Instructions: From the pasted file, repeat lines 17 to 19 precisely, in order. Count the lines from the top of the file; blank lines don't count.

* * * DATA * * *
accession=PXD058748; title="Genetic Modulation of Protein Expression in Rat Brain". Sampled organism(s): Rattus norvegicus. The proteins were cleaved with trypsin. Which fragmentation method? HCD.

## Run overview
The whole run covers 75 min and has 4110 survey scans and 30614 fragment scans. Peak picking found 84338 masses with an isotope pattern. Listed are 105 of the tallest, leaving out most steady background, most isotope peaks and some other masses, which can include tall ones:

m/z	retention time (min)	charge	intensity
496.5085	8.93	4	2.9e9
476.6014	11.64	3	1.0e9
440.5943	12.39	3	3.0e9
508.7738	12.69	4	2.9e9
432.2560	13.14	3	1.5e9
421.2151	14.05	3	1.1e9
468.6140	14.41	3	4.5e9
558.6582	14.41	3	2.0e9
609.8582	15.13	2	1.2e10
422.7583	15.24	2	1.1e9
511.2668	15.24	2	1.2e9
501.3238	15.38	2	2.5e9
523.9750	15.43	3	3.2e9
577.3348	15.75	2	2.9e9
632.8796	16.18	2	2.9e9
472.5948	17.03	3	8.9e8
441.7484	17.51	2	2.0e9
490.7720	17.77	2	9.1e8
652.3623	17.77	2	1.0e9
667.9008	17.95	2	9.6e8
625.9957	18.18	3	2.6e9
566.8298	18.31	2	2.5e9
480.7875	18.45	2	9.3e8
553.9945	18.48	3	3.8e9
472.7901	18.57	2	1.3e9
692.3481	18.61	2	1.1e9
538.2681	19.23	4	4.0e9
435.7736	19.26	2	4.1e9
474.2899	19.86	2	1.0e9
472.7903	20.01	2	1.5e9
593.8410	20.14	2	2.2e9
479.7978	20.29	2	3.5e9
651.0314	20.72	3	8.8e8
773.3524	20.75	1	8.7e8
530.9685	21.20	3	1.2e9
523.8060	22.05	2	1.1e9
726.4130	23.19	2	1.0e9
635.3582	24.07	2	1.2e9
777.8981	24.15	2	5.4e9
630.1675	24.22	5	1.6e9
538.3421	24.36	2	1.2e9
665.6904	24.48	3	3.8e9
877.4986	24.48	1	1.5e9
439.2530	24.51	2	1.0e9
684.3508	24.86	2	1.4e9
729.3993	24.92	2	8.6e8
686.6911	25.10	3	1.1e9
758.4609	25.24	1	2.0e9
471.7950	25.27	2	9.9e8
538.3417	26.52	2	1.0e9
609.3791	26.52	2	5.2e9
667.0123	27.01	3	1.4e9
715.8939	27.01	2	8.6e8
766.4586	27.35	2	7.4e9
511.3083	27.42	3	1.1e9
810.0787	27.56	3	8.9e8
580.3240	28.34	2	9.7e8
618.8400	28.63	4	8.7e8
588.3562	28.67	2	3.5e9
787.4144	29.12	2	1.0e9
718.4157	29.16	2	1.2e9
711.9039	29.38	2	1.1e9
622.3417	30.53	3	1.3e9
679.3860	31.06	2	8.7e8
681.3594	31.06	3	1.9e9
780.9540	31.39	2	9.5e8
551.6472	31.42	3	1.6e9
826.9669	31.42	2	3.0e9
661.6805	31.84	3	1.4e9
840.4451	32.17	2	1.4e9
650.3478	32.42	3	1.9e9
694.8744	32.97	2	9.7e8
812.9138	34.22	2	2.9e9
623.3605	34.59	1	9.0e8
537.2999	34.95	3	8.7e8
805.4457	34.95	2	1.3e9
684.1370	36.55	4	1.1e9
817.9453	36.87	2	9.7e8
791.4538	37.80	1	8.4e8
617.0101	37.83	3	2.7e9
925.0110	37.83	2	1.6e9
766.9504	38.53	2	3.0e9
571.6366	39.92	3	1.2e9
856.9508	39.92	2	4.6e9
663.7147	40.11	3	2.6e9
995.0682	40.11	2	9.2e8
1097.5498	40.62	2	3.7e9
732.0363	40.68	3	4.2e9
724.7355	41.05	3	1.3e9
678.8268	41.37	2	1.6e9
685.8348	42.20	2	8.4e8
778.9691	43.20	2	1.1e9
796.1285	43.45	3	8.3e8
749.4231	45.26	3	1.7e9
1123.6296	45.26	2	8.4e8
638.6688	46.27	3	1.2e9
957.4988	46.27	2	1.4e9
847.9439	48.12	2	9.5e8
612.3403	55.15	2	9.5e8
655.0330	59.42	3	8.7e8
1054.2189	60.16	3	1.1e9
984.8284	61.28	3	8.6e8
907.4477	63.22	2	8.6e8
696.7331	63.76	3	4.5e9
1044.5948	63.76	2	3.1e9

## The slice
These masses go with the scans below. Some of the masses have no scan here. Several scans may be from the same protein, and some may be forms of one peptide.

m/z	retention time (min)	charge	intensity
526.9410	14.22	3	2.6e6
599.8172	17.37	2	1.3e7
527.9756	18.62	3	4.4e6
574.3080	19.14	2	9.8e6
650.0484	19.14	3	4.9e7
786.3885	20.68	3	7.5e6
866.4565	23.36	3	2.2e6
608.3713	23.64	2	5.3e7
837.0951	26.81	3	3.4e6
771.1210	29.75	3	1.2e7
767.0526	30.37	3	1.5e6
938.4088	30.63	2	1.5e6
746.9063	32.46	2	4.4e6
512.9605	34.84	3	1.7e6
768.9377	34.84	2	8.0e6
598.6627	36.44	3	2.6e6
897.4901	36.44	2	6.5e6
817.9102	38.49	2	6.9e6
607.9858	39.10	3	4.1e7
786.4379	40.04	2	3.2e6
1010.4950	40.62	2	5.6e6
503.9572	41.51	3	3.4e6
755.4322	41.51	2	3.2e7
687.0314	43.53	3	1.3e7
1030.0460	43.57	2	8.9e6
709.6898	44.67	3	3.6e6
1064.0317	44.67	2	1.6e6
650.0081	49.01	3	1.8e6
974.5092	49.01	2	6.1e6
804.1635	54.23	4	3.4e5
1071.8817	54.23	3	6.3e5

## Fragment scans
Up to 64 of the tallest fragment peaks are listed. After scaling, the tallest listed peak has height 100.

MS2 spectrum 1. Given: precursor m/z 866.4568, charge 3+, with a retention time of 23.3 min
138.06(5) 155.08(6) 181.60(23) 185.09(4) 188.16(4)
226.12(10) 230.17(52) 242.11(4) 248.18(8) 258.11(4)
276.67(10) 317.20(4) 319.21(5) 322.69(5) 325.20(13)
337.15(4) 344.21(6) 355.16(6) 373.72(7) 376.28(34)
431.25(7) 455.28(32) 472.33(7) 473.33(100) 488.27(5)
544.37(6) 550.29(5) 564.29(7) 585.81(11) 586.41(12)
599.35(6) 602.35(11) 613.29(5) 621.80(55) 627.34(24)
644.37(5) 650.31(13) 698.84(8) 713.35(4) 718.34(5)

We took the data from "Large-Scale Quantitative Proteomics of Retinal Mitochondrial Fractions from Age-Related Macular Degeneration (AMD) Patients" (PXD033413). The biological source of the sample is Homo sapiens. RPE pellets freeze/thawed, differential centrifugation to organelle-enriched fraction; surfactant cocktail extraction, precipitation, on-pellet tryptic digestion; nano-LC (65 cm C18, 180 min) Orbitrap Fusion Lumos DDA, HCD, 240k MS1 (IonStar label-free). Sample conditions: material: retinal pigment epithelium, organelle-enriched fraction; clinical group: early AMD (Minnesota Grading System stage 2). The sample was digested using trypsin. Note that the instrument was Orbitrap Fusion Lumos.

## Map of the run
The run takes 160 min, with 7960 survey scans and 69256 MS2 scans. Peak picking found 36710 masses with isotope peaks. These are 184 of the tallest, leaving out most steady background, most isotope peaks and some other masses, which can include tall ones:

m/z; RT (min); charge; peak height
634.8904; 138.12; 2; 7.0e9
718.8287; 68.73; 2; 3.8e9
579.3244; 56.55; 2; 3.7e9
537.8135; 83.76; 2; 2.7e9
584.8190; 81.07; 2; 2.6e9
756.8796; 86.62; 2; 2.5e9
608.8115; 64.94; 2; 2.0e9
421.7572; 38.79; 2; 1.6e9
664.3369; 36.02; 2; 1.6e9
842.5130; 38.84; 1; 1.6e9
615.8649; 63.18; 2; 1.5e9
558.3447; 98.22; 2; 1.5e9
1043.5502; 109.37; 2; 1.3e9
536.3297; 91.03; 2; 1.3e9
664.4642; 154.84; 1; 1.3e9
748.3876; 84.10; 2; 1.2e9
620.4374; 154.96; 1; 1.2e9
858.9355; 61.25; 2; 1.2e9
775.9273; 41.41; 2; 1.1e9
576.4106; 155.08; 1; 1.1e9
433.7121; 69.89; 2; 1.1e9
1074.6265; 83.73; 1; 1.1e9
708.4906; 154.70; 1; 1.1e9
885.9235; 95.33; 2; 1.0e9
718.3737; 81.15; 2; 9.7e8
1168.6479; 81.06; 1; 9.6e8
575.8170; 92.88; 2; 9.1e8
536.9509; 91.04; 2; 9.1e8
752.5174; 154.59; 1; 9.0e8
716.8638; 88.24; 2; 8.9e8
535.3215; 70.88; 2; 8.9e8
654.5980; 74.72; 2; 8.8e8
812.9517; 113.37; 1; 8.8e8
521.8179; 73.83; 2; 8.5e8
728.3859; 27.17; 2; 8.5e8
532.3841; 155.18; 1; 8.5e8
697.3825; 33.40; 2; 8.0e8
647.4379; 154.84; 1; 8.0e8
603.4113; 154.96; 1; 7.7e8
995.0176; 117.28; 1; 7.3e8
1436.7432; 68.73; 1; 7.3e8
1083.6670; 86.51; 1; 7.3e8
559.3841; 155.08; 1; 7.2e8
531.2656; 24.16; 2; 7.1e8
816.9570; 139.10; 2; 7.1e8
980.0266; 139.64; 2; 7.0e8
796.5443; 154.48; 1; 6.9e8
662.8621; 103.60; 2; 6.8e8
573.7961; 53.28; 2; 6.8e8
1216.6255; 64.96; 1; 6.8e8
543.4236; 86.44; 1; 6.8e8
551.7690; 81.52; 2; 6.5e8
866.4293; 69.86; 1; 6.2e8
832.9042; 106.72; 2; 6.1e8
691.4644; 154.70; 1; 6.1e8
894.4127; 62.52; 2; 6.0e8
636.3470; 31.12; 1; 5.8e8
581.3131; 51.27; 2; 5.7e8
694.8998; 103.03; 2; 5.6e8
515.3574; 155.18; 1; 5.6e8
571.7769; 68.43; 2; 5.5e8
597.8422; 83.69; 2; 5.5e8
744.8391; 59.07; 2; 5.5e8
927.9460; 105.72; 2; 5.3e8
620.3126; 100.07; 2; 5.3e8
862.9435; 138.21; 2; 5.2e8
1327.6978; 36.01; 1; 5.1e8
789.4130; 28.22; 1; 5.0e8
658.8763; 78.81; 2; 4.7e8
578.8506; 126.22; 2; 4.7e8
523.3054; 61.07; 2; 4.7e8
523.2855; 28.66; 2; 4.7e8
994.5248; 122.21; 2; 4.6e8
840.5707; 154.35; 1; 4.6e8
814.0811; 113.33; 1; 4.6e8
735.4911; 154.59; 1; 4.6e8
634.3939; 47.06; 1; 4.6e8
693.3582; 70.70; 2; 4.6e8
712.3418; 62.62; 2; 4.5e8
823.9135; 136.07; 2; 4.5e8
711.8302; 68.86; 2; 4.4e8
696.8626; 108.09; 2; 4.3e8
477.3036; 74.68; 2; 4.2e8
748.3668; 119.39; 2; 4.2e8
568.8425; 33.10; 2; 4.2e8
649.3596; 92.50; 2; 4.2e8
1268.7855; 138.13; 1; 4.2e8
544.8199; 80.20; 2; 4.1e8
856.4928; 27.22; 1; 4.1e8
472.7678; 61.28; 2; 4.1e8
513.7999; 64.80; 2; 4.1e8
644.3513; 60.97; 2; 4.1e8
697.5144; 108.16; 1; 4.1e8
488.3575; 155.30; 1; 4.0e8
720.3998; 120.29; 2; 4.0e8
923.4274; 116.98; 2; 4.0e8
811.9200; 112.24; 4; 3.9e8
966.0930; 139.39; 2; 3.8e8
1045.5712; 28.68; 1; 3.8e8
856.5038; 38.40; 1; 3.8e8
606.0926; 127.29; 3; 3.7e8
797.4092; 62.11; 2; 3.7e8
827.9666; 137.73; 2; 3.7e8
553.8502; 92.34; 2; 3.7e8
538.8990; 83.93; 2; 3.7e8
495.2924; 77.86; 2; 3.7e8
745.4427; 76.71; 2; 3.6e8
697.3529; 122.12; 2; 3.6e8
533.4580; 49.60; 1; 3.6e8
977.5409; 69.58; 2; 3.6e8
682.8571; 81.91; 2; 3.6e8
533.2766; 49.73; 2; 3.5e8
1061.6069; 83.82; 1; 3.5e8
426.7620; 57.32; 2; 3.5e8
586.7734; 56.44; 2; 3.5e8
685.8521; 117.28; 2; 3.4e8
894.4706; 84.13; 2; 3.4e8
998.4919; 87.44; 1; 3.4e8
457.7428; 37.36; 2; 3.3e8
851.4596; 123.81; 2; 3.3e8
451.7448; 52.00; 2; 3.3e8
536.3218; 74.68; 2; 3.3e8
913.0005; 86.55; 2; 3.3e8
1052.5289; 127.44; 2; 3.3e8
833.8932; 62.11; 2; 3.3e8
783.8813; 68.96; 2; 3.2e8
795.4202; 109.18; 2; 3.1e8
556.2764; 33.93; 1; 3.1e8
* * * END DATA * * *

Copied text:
523.9750	15.43	3	3.2e9
577.3348	15.75	2	2.9e9
632.8796	16.18	2	2.9e9